President Isaac Herzog participated in the annual commemoration ceremony for the 49 victims of Kafr Kassem who were killed by Israeli Border Police officers in 1956 because they did not know that the curfew was imposed four hours early and were returning home from the fields where they worked.
Until seven years ago, Israel did not accept the blame for this unnecessary tragedy, but after then-President Reuven Rivlin, after just over three months of his presidency, decided to visit Kafr Kassem on the day of the ceremony and condemn it as a crime horrible. In the event that still sits like an open wound with the residents of Kafr Kassem, Herzog, a former cabinet secretary, government minister and leader of the opposition, decided that all in conscience, he must do the same.
But Herzog went one step further than Rivlin. In fact, he apologized and asked for forgiveness, and acted with appropriate humility.
Speaking in both Hebrew and Arabic, Herzog told the residents of Kafr Kassem that he was standing before them with his head bowed and his heart hurt, “on the 65th anniversary of one of the saddest events in the history of our country.” , which he described as “an event whose severity has never been questioned. Because it is clear to all of us that the killing and wounding of innocents are absolutely forbidden. They must remain beyond all political arguments!”
Reiterating the pain expressed in his opening remarks, Herzog later said: “I bow my head to the memory of the forty-nine victims. I bow my head to you, your families, and to the people of Kafr Kassem throughout the centuries. , and in my name and that of the State of Israel, I apologize “
Asking for forgiveness, Herzog said: “I extend a hand of support and embrace to you, and I pray from the bottom of my heart that the merciful and compassionate God is by your side.”
Invoking an important lesson in sensitive diplomacy, Herzog continued: “History shows us that the strength of a country is also judged by its ability to look directly at the events of its past. But, brothers and sisters, the past, difficult as it may be. In other words, it is the most important engine for our present and future here in the State of Israel. The deep wound that opened here, in this place, sixty-five years ago, is a wound for all of Israeli society, Jews and Arabs alike. Since that terrible tragedy, the ban on grossly illegal orders has been set in stone. “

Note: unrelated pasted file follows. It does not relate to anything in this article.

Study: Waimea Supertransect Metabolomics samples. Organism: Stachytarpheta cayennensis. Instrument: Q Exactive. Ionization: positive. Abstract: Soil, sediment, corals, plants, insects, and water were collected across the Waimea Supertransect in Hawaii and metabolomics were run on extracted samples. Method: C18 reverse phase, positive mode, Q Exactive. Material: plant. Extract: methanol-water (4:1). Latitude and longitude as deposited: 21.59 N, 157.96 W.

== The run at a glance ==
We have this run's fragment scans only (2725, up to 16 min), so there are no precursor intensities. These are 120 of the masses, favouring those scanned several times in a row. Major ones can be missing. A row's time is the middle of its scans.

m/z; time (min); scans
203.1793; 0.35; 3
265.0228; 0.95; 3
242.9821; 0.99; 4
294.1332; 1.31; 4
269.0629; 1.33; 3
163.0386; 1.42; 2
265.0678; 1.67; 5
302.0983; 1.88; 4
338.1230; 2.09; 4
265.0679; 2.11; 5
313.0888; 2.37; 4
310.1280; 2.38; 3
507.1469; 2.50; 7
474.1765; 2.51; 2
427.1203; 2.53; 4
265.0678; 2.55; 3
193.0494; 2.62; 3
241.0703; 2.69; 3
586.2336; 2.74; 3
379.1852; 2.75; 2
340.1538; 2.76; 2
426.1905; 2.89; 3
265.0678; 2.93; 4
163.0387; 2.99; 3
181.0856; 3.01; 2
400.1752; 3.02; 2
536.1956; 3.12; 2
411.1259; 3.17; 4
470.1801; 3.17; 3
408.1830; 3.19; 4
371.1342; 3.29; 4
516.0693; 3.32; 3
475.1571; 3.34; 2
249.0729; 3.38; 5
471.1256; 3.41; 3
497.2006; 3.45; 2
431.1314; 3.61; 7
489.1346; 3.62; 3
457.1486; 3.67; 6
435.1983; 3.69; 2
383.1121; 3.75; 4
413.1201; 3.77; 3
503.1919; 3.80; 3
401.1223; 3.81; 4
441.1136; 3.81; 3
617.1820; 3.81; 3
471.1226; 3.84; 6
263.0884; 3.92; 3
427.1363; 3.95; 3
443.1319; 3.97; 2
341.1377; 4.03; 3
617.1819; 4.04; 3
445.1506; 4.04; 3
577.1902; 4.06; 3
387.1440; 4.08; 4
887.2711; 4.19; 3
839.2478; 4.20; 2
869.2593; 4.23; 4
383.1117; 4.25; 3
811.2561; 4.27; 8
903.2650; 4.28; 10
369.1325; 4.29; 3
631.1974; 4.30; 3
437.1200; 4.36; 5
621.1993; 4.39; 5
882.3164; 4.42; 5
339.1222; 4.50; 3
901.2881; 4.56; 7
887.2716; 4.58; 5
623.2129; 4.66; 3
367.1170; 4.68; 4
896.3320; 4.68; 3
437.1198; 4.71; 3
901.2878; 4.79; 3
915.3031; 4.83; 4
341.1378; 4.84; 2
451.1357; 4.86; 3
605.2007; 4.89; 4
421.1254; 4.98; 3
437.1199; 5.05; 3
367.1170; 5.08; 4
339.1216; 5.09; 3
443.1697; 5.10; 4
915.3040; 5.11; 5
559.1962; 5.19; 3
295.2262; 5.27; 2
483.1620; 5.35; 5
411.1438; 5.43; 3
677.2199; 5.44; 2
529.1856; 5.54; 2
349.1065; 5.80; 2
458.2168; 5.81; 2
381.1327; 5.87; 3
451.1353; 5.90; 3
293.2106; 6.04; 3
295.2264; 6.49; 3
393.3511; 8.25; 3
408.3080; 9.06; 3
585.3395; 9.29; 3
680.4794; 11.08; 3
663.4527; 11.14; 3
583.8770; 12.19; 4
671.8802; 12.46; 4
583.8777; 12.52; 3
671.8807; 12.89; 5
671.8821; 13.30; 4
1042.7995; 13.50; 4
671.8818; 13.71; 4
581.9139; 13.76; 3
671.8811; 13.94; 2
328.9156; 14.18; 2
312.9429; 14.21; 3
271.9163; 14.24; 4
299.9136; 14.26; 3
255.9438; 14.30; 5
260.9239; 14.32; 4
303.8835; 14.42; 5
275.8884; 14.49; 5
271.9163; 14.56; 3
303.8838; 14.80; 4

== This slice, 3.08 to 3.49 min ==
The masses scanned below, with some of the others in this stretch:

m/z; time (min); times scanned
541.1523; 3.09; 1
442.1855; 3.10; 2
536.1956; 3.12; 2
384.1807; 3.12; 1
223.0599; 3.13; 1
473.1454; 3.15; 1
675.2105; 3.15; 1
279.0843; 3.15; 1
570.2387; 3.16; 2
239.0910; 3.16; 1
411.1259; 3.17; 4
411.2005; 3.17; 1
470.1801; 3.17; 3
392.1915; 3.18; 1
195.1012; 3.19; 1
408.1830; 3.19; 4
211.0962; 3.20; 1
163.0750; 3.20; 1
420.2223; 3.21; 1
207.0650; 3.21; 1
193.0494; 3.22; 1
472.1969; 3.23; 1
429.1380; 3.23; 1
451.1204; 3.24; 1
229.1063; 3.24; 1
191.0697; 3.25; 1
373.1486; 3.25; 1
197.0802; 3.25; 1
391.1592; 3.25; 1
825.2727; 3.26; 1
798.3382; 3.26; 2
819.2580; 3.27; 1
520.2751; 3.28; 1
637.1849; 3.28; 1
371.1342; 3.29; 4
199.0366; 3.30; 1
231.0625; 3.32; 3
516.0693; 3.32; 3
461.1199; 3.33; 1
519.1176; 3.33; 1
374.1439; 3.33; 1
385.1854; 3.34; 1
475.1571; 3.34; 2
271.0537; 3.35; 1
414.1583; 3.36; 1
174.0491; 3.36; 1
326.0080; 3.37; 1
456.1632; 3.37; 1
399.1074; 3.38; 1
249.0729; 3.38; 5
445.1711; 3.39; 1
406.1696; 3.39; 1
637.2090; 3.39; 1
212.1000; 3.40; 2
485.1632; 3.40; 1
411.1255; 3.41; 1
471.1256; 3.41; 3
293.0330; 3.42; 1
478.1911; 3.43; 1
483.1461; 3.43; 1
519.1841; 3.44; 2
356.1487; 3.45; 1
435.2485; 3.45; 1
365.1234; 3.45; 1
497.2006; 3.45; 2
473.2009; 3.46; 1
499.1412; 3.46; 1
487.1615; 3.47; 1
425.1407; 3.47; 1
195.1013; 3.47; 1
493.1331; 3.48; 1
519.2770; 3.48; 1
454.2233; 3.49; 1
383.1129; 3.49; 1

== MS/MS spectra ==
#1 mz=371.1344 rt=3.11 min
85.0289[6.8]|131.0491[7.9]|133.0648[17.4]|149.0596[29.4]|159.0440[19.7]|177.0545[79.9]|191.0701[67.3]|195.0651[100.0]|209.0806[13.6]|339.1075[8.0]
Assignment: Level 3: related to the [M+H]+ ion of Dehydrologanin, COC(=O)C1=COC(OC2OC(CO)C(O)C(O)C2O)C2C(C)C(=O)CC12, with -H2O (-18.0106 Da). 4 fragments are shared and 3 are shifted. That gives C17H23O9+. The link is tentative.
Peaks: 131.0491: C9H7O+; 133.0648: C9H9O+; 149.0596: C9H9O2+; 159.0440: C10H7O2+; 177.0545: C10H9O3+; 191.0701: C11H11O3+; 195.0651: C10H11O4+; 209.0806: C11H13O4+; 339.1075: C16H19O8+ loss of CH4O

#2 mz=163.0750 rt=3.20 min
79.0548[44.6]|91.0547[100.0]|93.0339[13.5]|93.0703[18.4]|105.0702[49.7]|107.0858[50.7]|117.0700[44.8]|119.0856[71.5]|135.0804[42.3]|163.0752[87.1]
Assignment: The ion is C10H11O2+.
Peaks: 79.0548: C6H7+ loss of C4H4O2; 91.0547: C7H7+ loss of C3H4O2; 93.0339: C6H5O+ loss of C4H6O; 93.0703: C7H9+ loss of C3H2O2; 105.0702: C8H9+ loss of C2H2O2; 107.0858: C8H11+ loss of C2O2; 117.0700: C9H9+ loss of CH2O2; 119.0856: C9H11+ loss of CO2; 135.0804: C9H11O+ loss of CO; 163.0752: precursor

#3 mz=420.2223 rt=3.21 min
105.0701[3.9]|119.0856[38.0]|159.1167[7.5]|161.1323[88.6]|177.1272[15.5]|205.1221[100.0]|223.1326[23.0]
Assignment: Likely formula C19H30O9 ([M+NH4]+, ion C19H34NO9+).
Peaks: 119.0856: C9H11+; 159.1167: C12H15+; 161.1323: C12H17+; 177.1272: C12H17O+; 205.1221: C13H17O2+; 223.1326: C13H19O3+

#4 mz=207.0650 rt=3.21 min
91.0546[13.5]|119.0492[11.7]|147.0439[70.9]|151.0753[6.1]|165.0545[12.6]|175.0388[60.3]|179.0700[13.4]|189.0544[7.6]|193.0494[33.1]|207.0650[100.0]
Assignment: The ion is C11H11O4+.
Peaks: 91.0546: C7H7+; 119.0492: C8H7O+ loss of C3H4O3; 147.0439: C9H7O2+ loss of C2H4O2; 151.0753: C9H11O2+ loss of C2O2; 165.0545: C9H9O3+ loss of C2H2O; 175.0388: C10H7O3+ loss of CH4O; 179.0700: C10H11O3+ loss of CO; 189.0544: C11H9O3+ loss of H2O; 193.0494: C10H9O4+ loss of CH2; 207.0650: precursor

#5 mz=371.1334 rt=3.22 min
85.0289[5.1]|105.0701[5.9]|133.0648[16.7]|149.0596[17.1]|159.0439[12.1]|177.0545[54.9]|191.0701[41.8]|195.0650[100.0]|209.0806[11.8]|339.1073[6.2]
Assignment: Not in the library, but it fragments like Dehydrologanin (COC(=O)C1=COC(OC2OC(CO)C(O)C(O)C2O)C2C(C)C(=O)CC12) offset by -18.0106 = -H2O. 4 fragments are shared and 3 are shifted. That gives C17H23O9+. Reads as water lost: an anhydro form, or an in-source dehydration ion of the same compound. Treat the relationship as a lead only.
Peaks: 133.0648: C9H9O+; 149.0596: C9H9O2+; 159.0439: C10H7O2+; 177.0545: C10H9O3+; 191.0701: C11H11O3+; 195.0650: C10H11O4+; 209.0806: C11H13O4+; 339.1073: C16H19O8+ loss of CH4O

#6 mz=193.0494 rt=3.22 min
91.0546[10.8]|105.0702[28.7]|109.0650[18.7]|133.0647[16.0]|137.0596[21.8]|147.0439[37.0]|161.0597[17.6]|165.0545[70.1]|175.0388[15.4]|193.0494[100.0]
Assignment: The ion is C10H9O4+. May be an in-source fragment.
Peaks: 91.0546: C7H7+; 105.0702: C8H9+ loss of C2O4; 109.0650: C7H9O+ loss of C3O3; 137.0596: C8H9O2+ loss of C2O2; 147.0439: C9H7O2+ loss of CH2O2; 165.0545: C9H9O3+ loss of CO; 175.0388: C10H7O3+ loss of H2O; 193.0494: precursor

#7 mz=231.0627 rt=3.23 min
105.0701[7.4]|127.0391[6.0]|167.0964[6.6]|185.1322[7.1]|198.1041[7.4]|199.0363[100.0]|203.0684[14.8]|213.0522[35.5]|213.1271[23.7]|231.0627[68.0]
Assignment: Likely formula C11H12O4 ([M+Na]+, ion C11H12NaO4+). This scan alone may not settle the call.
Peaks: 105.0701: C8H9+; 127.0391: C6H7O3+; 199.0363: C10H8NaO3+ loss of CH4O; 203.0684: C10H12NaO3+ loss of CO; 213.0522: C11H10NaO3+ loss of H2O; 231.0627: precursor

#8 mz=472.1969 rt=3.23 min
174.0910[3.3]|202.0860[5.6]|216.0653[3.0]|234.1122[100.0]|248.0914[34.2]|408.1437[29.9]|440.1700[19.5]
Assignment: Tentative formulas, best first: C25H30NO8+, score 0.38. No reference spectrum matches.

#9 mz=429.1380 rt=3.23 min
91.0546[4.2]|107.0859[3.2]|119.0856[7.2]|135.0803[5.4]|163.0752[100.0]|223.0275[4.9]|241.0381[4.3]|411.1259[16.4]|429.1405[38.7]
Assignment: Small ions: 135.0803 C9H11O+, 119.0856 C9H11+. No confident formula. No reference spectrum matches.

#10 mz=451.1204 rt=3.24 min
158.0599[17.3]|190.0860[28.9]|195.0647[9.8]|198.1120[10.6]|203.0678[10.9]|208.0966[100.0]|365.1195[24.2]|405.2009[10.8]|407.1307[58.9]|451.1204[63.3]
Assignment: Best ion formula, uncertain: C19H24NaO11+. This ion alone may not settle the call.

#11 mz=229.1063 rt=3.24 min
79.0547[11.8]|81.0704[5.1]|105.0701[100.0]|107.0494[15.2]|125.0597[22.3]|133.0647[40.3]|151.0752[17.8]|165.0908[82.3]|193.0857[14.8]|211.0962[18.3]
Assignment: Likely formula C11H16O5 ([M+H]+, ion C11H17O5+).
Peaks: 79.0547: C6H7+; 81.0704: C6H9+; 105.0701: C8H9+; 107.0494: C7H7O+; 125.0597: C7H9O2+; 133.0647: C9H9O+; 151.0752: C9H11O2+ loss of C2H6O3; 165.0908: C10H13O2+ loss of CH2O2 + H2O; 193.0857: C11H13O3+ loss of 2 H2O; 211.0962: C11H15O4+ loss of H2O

This lesson has been taught for decades, he emphasized, and will continue to be taught from generation to generation. Herzog expressed his support for the initiative so that the massacre is taught in an organized way in the educational system.
Across the State of Israel, students in school, participants of the youth movement, soldiers, commanders and officers of the IDF and all security forces must learn about this terrible event and the lessons learned from it, he said.
“I too, in my youth and adult life, in school and in the military, studied and investigated this incident, its conclusions and its lessons, which we must never forget, God forbid,” he said. “That day, an order was issued that was later described by Judge Benjamin Halevy as a” pierce the eye and stir the heart “order, with a” black flag flying over it. “
The initiative to teach the history of the Kafr Kassem massacre came from one of the villagers, Minister for Regional Cooperation Esawi Frej, who lost a relative in the massacre, in which another relative was injured.
Herzog noted that the memorial ceremony is not only a time to reflect on the past, but also an important opportunity to look at a shared future. “It is not too late to fix what needs to be fixed,” he said. “On the contrary, this is exactly the time to do it. This is our opportunity, as a society, to say no to prejudice. This is our opportunity, as a human society, to enhance what we have in common as citizens and as neighbors. This is not a decree of fate, but an association of fate. This is our chance to eradicate discrimination and hatred. “
“On this day, sixty-five years after the catastrophe, we will pray and hope that the memory of the victims remains with us as a lesson and a compass and that from the depths of the pain we will emerge together a shared future, one full of hope. “.